An online civil liberties group has sued self-proclaimed psychic Uri Geller for using "baseless copyright claims" to silence critics who question his paranormal powers.
The suit filed by the Electronic Frontier Foundation came after Geller, the Israeli television star who claims to bend spoons by mental forces, sued critic Brian Sapient in federal court on Monday after Sapient published an excerpt of copyrighted material on the video-sharing site, YouTube.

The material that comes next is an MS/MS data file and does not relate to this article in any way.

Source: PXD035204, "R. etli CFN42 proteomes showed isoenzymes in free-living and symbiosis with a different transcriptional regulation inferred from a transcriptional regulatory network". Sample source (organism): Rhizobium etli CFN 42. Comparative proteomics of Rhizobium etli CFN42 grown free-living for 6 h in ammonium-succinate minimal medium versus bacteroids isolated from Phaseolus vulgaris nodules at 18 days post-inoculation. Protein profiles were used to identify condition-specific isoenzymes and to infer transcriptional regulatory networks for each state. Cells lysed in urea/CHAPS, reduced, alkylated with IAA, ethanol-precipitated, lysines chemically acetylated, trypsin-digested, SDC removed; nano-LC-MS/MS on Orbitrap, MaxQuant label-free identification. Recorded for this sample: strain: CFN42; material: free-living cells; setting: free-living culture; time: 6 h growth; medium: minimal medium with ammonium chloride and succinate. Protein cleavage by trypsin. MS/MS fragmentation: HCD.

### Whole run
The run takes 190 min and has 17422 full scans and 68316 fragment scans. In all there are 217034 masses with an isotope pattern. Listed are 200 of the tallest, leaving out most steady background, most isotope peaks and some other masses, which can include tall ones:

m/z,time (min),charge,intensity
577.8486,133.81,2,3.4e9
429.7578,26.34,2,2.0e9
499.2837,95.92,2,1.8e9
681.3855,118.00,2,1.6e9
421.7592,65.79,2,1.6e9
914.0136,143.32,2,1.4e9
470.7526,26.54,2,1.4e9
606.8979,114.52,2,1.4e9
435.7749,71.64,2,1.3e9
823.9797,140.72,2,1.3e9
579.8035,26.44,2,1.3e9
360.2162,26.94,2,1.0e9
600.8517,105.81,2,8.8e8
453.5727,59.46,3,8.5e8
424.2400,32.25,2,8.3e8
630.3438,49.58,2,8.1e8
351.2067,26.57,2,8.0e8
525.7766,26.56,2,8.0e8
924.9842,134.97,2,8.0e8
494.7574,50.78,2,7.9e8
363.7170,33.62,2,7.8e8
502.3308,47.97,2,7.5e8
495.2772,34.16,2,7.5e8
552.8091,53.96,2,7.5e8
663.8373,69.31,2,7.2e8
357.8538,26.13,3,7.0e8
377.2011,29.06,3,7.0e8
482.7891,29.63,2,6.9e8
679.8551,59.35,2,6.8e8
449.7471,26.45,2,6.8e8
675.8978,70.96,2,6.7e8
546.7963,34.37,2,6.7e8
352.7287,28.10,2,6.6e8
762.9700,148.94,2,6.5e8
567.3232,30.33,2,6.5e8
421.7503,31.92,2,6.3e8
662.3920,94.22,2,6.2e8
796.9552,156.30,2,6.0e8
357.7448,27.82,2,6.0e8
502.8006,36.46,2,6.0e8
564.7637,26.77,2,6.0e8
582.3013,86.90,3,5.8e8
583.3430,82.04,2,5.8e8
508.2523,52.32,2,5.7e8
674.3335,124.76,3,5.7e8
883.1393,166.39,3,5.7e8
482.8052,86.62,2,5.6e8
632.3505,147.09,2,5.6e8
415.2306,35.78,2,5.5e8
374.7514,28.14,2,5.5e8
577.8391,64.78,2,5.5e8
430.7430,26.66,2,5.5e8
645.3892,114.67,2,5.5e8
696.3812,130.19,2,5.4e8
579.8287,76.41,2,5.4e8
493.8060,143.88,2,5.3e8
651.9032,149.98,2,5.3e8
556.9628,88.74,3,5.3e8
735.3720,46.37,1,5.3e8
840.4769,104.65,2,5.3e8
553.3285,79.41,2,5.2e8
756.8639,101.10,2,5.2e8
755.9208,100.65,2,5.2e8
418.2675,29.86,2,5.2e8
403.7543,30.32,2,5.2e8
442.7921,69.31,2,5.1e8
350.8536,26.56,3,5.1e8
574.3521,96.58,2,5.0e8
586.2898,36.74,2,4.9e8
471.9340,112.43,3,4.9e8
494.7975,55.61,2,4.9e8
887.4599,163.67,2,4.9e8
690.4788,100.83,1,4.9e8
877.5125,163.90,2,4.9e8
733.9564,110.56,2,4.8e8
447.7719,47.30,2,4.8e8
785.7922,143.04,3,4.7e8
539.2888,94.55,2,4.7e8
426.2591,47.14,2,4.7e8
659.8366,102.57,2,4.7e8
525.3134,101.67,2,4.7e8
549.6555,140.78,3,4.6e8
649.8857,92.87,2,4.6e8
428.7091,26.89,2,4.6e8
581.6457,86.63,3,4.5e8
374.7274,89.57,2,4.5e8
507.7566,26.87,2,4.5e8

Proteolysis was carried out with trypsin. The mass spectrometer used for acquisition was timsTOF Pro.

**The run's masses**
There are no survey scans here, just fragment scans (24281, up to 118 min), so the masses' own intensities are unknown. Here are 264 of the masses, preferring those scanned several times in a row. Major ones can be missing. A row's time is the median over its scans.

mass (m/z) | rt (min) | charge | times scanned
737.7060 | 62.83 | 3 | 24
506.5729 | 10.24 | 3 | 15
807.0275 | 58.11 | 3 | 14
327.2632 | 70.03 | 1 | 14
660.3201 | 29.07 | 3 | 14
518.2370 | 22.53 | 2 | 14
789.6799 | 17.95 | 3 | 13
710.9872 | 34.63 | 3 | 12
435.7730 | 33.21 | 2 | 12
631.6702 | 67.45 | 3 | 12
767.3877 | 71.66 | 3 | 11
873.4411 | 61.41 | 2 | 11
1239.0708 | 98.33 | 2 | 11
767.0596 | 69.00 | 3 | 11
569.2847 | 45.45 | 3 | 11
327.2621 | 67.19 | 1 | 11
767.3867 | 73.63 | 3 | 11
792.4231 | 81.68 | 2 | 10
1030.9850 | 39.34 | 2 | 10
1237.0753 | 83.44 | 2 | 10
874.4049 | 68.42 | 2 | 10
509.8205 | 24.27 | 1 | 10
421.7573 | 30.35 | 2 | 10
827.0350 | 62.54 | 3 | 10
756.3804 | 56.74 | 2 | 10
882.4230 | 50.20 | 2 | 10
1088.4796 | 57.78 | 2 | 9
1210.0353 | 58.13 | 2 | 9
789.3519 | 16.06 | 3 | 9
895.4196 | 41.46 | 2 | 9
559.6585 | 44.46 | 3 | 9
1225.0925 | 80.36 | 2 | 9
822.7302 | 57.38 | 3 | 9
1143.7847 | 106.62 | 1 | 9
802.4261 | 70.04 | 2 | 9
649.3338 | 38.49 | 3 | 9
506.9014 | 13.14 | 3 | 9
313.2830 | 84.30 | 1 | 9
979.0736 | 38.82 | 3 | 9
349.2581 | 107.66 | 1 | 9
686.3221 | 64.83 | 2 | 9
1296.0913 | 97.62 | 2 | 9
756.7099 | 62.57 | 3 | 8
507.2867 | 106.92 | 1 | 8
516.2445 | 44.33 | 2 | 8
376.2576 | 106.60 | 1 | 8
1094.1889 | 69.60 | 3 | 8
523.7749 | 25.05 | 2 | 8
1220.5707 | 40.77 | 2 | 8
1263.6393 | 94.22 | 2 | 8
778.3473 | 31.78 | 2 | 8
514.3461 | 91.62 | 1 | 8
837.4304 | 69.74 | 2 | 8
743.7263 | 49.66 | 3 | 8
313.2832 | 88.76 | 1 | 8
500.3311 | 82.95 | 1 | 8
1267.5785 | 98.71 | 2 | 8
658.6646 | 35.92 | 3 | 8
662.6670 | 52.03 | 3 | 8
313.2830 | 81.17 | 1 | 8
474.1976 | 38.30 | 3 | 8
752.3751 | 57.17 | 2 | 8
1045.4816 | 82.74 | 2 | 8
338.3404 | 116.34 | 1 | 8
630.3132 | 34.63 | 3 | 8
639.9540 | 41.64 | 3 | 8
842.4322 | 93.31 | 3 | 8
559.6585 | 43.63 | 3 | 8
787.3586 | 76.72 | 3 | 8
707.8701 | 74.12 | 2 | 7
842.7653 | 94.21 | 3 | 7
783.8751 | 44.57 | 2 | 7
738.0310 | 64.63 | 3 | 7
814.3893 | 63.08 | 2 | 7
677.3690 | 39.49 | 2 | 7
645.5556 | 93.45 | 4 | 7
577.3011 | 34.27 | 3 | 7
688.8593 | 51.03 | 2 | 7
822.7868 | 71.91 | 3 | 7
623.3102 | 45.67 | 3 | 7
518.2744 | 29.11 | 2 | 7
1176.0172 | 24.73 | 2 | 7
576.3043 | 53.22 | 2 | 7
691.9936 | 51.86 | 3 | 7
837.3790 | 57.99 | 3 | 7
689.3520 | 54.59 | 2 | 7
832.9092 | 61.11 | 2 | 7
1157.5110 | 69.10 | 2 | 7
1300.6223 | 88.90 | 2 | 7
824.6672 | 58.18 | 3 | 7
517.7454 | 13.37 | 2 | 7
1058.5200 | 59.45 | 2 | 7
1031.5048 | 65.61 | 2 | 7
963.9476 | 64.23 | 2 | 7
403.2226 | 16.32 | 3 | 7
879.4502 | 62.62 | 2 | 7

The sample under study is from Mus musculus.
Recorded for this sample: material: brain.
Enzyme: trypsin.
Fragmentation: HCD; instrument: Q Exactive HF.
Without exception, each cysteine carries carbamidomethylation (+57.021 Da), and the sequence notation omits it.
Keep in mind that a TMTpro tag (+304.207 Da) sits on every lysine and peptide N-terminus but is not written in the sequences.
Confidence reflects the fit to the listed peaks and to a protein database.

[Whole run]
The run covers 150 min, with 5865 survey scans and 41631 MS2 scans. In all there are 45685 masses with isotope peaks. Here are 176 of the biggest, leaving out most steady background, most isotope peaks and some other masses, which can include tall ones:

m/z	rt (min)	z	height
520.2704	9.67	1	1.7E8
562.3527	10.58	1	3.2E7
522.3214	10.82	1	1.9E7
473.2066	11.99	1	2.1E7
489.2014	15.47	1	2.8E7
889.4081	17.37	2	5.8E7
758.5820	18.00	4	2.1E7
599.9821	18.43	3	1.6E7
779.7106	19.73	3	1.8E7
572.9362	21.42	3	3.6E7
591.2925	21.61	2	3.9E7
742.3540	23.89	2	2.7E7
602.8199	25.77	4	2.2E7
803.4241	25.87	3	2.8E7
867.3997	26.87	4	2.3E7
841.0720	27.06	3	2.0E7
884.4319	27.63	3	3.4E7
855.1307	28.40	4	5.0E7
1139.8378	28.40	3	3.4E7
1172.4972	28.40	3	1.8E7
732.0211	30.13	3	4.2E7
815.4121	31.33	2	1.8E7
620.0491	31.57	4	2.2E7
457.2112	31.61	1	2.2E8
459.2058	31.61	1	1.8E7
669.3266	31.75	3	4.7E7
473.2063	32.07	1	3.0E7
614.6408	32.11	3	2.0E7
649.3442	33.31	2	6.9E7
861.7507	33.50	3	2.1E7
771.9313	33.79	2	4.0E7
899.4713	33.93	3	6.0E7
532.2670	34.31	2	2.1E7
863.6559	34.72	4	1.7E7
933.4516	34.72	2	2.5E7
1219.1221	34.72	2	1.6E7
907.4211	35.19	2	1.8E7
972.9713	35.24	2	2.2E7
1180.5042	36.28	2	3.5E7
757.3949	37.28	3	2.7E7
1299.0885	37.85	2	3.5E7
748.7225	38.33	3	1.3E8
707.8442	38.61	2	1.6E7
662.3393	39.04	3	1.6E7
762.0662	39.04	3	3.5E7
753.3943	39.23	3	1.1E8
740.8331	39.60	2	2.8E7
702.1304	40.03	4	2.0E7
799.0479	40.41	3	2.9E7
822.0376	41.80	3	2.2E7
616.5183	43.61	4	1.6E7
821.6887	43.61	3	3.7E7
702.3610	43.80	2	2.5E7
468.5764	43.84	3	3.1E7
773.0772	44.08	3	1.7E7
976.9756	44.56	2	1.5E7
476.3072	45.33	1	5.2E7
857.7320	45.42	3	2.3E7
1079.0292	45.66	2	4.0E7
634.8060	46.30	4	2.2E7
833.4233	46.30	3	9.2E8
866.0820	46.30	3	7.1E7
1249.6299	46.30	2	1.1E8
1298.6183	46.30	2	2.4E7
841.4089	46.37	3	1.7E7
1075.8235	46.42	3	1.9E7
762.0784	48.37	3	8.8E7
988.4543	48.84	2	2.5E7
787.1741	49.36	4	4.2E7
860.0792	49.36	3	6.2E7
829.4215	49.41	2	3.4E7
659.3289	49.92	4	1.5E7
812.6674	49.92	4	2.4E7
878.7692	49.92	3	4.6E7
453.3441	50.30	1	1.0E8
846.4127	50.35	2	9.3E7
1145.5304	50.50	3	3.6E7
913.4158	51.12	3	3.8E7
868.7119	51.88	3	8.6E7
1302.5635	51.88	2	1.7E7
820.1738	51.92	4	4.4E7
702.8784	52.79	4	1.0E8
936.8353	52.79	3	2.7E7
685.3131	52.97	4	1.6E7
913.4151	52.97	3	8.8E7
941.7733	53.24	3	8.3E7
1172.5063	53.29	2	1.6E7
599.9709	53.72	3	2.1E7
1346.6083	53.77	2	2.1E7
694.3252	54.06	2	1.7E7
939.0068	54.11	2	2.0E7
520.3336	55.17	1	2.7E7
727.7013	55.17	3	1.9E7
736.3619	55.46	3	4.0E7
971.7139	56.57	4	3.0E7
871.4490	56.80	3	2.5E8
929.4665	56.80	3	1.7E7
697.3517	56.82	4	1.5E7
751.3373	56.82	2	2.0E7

Sapient, who belongs to the National Response Squad - a group dedicated to debunking what it calls irrational beliefs - posted a 13-minute video that included a 3-second excerpt from the 1993 Public Television Service NOVA program "Secrets of the Psychics." In the program, magician James Randi says Geller's spoon-bending feats were simple tricks. YouTube, owned by Mountain View-based Google Inc., took down the video after Geller complained.
"I am amazed by Sapient's lack of regard for property rights of others," Geller, 60, said in a statement.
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